NABJ prepares for What’s Black in the News fall event

Tuesday evening, 11 students gathered around a table in the Illini Union, clustered in small groups, and spoke about guest speakers, fundraisers and hotel reservations. These individuals, members of the University’s campus branch of The National Association of Black Journalists (NABJ), are prepping for the organization’s largest event of the semester, one they have been working on since the end of last spring: What’s Black in the News (WBITN).

The annual event, now in its fourth year, brings four media professionals to campus as panelists for a discussion concerning issues regarding minorities in the media. The series began when NABJ invited a panel of experts to analyze the unique coverage of African and African-American stories by white journalists.

“In other words, we wanted to compare and contrast the difference between mainstream journalists covering black stories versus black journalists covering black stories,” said Mike Burton, NABJ’s secretary and senior in Media. “We invited a panel of experts to discuss different stories of that year and how CNN covered it and why they covered it in a different way than, maybe, BET news.”

Though analyzing black news coverage has been a part of WBITN for the past three years, this year’s installment will change things up a bit.

This year’s WBITN will focus on the upcoming presidential election, a topic Bianca Flowers, vice president of NABJ and senior in Media, is excited to share with the student body.

“With it being an election year, we had to switch gears a little bit,” Flowers said. “What affects students, what affects all of us, not just minorities … What I believe we don’t understand is how much politics will impact our future. What’s done in Congress and the Oval Office can affect how we’re going to live our lives, how we’re going to get jobs.”

The theme for this year’s event, “Our Vote, Our Voice, Our Future,” covers a wide range of topics, including the Trayvon Martin case, power versus people, racial politics and immigration reform. NABJ members selected a respected expert in each topic to discuss major issues, as well as give their opinions on the other topics discussed at the event.

One of those panelists is Dr. Randolph Burnside, a professor of political science at Southern Illinois University, who will discuss the role of race in national politics.

“I’ve always admired the local chapter (of NABJ) at SIUC because they have been very active here,” wrote Burnside in an email. “(In) my conversations with people here they were very impressed with the NABJ chapter at UIUC so it was a no-brainer for me to accept the invitation to speak.”

Burnside plans to discuss race relations and the impact of them on the election in November, as well as some of the polarizing incidents that have involved the president and other individuals during his term in office.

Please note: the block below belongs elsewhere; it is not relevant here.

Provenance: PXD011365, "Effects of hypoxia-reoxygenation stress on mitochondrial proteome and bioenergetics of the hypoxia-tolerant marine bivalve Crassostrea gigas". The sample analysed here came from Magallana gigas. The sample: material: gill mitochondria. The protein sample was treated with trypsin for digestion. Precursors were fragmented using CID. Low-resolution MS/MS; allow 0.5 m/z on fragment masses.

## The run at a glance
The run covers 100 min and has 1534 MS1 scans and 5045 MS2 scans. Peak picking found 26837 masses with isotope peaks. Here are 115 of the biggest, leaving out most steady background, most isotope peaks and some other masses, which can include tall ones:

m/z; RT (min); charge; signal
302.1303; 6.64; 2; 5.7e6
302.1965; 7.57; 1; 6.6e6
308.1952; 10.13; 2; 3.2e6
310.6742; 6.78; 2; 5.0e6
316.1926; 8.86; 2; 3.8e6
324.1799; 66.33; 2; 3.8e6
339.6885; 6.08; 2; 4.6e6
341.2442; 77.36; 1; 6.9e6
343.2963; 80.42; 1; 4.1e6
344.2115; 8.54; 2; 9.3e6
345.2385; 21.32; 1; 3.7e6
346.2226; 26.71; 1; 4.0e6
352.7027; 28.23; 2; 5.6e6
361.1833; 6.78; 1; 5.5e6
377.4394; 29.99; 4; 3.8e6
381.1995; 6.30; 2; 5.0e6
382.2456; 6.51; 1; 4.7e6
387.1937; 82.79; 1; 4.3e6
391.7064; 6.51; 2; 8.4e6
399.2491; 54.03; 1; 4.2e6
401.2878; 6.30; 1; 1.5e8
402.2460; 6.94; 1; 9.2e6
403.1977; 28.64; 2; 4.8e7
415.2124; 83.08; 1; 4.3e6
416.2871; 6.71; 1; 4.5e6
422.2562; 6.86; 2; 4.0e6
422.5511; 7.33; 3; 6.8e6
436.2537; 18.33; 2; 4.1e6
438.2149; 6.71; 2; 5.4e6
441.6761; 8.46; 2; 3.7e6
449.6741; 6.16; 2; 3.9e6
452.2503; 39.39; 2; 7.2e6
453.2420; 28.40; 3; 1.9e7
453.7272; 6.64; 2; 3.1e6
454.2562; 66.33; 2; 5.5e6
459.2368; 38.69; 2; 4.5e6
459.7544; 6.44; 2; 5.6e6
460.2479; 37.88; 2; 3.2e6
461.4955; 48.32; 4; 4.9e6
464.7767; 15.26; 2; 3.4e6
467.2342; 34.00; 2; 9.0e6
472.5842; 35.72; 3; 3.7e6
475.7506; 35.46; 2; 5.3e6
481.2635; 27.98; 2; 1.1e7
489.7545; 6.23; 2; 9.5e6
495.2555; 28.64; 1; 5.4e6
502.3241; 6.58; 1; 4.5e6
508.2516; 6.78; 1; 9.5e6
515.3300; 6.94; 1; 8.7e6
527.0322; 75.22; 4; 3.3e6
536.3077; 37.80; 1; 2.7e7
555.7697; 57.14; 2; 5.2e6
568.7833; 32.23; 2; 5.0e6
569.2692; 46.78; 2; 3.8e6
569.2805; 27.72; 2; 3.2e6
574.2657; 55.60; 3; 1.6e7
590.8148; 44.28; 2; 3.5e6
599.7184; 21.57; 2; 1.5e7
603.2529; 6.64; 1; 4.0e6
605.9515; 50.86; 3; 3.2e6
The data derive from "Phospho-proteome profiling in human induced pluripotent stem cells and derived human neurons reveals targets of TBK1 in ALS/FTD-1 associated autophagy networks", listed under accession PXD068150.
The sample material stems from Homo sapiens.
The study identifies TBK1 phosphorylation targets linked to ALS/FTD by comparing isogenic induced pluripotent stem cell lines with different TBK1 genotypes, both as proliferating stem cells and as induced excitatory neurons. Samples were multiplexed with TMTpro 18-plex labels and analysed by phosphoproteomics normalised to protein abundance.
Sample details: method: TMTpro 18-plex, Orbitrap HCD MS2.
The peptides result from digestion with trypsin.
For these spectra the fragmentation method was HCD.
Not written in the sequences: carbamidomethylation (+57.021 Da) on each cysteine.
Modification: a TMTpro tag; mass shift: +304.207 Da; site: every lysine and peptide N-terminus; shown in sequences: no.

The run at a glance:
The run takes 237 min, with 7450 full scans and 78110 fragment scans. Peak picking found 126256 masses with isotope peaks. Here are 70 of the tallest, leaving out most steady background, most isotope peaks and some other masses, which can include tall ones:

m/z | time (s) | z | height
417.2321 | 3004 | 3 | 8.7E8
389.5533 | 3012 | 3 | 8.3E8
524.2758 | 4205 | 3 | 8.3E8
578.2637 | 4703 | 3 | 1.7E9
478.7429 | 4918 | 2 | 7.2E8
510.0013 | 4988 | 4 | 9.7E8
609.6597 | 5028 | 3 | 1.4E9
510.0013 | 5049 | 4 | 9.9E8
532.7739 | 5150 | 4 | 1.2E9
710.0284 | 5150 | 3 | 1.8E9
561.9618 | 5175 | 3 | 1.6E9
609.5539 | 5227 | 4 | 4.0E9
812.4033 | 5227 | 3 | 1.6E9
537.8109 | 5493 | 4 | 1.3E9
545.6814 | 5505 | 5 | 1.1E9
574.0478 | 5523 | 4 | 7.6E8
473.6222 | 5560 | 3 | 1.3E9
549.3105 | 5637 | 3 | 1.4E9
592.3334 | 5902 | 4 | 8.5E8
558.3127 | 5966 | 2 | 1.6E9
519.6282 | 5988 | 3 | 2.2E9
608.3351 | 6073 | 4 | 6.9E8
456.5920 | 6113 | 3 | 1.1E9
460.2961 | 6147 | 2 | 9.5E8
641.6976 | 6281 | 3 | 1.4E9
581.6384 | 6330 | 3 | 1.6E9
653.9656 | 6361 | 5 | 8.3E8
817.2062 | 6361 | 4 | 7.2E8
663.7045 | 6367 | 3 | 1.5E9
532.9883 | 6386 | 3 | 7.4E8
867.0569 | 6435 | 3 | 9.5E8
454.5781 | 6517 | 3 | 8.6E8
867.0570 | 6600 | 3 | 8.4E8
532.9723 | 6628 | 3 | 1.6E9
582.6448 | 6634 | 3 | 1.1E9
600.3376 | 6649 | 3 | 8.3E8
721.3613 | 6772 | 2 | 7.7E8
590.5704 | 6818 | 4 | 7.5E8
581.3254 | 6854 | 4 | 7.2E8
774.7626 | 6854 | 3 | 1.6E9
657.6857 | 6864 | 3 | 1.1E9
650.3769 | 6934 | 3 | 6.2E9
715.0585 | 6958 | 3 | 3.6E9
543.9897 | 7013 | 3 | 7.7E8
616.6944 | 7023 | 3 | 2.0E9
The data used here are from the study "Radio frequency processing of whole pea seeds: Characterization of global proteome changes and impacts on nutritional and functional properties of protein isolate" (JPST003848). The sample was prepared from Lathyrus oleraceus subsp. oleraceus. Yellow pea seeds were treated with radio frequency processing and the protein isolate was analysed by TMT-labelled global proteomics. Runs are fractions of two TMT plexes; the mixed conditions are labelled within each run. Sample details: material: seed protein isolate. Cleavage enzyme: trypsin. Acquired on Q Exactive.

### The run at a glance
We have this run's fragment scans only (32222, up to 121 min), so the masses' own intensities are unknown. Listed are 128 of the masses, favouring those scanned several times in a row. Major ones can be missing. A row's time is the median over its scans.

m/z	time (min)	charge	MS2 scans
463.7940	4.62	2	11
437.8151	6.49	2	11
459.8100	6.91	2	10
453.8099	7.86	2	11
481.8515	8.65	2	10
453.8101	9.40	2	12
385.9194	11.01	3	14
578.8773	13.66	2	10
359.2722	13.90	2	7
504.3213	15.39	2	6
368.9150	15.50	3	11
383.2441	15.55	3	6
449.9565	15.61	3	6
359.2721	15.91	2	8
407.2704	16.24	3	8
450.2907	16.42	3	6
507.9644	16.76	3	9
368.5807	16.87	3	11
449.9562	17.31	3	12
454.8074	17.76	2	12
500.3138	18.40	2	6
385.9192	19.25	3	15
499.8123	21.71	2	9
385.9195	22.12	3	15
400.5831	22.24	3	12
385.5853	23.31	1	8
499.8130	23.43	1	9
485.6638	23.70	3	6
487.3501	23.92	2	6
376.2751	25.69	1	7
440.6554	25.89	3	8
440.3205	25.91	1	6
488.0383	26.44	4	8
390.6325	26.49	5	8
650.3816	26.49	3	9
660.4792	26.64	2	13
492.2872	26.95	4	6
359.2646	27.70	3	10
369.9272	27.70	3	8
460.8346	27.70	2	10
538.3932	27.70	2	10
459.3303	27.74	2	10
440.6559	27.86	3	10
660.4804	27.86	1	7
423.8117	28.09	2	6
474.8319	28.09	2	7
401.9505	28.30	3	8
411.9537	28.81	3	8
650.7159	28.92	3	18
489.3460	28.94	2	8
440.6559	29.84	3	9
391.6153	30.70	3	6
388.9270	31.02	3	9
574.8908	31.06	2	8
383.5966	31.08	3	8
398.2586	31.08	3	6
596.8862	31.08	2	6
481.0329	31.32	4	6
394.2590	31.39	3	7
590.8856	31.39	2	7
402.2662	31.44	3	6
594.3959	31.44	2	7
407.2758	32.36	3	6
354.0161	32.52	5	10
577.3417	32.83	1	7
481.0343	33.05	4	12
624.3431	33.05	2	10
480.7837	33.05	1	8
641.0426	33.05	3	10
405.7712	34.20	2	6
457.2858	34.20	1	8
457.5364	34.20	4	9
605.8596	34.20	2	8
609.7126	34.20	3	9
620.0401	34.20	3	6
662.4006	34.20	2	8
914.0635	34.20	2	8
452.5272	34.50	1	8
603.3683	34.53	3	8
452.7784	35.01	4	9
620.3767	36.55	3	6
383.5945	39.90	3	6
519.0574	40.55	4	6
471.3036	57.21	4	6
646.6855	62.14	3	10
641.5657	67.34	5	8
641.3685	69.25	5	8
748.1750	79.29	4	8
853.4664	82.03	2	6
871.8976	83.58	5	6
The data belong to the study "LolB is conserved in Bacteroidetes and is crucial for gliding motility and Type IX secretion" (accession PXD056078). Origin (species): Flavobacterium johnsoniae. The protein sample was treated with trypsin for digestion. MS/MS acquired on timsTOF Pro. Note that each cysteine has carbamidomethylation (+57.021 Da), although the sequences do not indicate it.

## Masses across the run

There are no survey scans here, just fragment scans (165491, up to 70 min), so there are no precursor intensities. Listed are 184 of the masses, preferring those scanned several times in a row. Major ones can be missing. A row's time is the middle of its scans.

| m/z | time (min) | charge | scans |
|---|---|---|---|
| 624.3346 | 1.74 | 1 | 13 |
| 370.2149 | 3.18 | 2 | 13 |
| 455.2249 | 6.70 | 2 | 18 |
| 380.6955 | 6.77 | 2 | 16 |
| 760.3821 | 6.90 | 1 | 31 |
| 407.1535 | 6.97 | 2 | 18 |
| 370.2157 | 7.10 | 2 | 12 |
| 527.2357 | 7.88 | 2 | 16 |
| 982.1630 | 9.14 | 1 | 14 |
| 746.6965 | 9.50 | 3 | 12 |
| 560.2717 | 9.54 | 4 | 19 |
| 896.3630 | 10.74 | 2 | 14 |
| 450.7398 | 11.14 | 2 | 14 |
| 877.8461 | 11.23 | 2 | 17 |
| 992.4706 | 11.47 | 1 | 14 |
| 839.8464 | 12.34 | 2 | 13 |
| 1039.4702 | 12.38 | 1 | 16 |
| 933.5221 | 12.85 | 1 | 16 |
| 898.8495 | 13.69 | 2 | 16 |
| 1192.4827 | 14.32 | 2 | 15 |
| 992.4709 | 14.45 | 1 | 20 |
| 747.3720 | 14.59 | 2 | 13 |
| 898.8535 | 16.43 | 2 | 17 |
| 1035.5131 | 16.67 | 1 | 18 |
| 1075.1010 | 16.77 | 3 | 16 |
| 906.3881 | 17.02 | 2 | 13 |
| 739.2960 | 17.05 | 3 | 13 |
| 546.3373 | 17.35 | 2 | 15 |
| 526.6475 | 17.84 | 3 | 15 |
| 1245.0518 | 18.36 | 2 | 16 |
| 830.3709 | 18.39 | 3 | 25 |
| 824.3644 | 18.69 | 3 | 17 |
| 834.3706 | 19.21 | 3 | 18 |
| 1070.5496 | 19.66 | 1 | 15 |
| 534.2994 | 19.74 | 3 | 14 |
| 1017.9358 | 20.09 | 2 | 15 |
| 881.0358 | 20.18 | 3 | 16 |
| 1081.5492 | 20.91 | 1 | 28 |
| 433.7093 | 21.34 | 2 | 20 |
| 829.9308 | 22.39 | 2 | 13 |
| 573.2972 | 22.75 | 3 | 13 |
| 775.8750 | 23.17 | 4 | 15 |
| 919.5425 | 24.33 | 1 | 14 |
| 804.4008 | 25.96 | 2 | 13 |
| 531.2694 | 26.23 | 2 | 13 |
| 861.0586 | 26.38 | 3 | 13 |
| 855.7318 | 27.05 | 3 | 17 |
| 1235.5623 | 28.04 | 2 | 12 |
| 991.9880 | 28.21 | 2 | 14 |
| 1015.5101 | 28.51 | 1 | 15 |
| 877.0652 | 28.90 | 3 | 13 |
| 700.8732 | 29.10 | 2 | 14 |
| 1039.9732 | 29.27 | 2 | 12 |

Esther J. Cepeda, a syndicated columnist at the Washington Post Writers Group, will also speak at the event about immigration reform, a topic that Flowers also believes students at the University should be educated about. Flowers said she is especially passionate about The DREAM Act and its potential effects on college students.

“(Immigration reform is) an important issue to me personally, and it was a topic that needed to be addressed because a lot of students are oblivious to what (The DREAM Act) is,” Flowers said. “There are students on this campus that are affected by the DREAM Act. They can’t get federal funding because they aren’t citizens yet.”

The DREAM Act, an acronym for Development, Relief and Education for Alien Minors, is a legislative proposal that would provide conditional residency to undocumented residents who graduated from U.S. high schools, as long as certain conditions are met. Eventually, these residents can acquire permanent residency.

What’s Black in the News will feature two other speakers as well: Professor Richard Price, the founder of Journal-isms, and Sunny Hostin, a CNN legal analyst who has covered top stories such as the Trayvon Martin case and the Casey Anthony trial.

As an RSO, NABJ plans two major events each school year: What’s Black in the News in the fall semester, and a writer’s workshop in the spring semester.

“The writer’s workshops doesn’t just cover one (field) of journalism,” said Rachel Loyd, NABJ president and junior in Media. “(Last year) we had people come in and talk about written journalism, photojournalism … sports journalism, and it was just a lot of different kinds.”

NABJ opens up their workshop to all the other NABJ chapters in the state of Illinois. When the club isn’t planning these events, it works on planning fundraisers. The meetings are laid-back and casual, with all of the group’s members bouncing ideas off of each other. The organization hopes to attract a diverse audience for WBITN.

“We geared it toward all students,” Flowers said. “Our voice, our vote, our future … What I want (students) to get out of this is just to understand and be more receptive and proactive in politics … If you can vote, it’s a privilege, not a right. I think it’s a shame that (some students) are not living to (their) full potential.”

The National Association of Black Journalists meets on Tuesdays at 5:30 p.m. in the RSO complex located on the second floor of the Illini Union. What’s Black in the News will be held on Wednesday, Sept. 26 from 6 p.m. to 8:30 p.m. at the SDRP Multipurpose Rooms A & B. A post reception will follow the event.

Zefan can be reached at [email protected]